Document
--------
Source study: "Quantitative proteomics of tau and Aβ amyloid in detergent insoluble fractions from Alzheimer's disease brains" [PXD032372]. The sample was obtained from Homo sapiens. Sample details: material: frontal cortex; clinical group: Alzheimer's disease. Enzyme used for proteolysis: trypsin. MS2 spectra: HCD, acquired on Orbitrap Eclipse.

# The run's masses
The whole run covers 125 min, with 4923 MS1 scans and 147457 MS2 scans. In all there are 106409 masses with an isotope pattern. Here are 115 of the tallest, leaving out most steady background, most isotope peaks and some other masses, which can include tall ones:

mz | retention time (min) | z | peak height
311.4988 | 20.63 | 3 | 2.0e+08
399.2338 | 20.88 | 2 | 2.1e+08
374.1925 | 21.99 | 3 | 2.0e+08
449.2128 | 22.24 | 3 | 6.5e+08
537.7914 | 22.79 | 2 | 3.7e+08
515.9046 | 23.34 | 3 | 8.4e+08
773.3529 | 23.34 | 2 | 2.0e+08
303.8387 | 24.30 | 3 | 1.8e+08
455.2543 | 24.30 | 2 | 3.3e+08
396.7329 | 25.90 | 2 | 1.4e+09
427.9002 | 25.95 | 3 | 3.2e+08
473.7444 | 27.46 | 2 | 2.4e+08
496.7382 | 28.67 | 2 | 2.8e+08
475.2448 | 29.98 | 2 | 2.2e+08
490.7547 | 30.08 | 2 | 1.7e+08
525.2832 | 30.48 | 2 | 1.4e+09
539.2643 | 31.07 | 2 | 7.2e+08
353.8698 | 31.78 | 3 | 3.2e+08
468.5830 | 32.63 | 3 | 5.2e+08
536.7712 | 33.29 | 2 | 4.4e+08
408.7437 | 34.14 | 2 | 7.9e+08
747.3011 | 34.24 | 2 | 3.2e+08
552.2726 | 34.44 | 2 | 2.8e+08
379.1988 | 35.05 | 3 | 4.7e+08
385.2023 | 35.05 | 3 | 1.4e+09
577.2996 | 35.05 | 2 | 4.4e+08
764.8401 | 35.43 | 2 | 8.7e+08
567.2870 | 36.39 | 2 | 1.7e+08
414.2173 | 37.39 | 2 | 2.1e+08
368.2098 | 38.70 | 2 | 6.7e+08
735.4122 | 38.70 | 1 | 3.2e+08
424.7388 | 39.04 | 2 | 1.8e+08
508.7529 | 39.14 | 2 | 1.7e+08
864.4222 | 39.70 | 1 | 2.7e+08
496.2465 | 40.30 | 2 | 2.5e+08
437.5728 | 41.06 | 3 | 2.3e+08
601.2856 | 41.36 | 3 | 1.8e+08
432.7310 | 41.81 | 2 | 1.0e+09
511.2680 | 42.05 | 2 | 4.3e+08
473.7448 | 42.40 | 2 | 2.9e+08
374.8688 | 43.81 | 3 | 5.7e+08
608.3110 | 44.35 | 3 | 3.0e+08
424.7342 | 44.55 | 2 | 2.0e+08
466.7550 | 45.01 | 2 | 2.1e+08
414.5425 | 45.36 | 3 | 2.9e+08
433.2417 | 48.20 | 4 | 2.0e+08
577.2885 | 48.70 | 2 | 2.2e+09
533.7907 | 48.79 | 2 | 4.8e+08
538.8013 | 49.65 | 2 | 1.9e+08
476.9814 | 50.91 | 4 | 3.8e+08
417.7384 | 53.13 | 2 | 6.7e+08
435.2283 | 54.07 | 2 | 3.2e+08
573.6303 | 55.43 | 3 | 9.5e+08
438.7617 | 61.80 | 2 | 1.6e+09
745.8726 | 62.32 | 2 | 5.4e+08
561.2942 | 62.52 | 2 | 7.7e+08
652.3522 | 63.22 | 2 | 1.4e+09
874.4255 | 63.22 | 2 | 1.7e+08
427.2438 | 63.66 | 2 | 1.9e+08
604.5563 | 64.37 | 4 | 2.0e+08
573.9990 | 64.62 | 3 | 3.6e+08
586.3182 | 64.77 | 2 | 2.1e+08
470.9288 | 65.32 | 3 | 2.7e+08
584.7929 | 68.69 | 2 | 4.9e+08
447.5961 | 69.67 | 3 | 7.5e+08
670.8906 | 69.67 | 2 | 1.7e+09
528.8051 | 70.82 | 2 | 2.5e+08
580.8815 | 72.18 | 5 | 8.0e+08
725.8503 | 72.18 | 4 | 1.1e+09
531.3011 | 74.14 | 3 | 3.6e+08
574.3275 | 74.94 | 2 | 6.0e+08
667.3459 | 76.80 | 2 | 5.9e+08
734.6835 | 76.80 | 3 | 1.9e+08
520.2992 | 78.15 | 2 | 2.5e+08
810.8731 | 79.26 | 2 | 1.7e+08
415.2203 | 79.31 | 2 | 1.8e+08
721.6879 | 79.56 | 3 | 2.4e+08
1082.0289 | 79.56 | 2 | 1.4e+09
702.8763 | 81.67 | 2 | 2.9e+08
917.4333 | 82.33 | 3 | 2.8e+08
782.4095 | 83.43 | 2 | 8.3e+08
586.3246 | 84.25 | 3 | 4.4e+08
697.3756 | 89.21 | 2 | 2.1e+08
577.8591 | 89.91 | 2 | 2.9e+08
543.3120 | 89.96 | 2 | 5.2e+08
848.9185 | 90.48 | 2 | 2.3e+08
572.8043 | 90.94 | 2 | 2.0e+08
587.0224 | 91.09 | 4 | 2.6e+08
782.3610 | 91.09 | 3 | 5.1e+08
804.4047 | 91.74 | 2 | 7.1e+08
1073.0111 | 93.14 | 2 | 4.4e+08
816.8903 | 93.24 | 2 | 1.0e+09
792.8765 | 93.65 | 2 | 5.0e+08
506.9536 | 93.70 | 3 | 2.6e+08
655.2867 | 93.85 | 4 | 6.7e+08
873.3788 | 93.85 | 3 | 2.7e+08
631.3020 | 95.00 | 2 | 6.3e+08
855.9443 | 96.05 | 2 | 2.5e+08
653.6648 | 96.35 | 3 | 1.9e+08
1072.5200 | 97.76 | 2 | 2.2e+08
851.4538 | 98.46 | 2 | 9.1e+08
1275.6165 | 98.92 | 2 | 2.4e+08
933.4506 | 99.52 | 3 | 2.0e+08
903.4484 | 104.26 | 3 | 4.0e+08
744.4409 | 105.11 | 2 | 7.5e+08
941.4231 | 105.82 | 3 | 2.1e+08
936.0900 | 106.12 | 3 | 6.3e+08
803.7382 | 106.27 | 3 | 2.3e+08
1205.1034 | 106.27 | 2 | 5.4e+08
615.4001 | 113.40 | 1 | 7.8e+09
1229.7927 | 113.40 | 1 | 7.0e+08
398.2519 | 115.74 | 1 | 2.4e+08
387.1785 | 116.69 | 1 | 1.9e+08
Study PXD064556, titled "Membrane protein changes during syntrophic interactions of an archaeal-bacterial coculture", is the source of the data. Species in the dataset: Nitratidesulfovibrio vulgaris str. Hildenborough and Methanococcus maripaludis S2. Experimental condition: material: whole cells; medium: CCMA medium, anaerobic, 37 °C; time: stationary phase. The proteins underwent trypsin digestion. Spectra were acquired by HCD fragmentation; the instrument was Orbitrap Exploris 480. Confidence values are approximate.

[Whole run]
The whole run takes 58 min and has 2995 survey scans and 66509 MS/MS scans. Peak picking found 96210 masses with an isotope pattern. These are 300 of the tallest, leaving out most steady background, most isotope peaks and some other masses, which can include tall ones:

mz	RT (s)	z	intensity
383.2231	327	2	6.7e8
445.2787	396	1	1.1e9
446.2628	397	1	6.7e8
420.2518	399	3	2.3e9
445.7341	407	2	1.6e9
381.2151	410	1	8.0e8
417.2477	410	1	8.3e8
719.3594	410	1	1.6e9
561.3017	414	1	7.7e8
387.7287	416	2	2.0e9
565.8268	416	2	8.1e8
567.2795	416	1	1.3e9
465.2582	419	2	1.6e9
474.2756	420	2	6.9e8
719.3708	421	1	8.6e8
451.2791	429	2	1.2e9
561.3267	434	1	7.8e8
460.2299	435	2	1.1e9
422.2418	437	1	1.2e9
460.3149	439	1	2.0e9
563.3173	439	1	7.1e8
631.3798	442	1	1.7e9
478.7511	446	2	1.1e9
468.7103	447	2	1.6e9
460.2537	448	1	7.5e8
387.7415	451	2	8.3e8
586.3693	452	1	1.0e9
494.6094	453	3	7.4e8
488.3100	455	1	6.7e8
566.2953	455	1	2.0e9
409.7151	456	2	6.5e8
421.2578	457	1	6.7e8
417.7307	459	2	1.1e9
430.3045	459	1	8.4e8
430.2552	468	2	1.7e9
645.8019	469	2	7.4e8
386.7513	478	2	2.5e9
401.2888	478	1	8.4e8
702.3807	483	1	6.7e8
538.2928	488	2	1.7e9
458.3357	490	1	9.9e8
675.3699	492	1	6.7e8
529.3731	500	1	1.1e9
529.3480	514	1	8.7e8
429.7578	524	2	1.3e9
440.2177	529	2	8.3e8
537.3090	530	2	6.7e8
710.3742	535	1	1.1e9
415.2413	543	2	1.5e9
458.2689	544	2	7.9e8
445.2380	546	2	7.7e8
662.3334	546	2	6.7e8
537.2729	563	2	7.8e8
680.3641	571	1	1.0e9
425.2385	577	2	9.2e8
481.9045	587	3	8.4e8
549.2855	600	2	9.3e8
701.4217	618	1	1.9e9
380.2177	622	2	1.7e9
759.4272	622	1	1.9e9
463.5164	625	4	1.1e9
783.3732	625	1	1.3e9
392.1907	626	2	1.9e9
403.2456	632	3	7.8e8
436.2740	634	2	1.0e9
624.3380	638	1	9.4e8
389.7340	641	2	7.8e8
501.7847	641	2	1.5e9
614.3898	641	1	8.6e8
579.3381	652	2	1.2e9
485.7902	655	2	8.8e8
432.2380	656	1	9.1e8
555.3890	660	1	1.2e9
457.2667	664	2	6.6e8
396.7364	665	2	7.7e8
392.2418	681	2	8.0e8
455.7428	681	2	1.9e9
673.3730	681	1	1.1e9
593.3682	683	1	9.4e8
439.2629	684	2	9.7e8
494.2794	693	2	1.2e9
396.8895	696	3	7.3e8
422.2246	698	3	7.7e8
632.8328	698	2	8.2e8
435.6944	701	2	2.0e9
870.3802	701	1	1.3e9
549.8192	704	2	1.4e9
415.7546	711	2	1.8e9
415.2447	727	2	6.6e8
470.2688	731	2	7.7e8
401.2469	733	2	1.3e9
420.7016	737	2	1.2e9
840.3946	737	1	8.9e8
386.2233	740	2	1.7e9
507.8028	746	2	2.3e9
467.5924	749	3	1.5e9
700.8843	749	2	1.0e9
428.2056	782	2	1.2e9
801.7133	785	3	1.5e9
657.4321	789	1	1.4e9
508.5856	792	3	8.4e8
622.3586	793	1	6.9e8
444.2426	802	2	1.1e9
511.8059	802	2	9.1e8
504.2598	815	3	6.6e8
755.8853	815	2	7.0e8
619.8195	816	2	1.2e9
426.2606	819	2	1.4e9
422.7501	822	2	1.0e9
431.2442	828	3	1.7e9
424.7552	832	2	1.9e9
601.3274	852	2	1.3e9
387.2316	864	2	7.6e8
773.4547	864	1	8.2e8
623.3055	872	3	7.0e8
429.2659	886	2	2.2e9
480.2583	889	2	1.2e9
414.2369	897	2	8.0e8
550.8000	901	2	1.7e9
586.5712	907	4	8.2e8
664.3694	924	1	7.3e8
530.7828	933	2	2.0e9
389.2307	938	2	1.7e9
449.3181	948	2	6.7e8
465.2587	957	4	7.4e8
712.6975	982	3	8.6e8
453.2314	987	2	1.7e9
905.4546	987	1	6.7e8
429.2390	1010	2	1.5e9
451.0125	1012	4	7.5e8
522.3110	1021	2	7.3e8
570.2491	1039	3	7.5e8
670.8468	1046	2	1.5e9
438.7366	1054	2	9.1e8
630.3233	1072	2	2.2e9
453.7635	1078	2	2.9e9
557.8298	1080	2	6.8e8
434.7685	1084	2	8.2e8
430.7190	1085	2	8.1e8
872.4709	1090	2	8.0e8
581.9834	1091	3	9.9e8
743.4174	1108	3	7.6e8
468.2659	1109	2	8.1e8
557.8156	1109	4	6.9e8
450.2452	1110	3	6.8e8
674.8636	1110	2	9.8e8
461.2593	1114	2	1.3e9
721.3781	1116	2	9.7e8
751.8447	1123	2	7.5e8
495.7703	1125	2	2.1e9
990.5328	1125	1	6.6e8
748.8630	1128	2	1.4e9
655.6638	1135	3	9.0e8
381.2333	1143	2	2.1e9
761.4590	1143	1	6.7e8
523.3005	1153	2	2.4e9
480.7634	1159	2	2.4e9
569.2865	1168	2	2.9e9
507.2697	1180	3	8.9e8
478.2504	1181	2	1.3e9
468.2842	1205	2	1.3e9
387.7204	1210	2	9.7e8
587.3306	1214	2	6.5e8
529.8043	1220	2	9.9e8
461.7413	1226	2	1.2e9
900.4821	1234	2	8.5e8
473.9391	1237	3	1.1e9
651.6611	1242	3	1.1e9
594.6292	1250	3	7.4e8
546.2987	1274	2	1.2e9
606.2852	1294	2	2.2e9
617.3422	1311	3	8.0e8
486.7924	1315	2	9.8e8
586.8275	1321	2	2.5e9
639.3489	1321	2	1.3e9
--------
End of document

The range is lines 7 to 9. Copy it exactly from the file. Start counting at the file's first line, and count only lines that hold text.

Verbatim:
374.1925 | 21.99 | 3 | 2.0e+08
449.2128 | 22.24 | 3 | 6.5e+08
537.7914 | 22.79 | 2 | 3.7e+08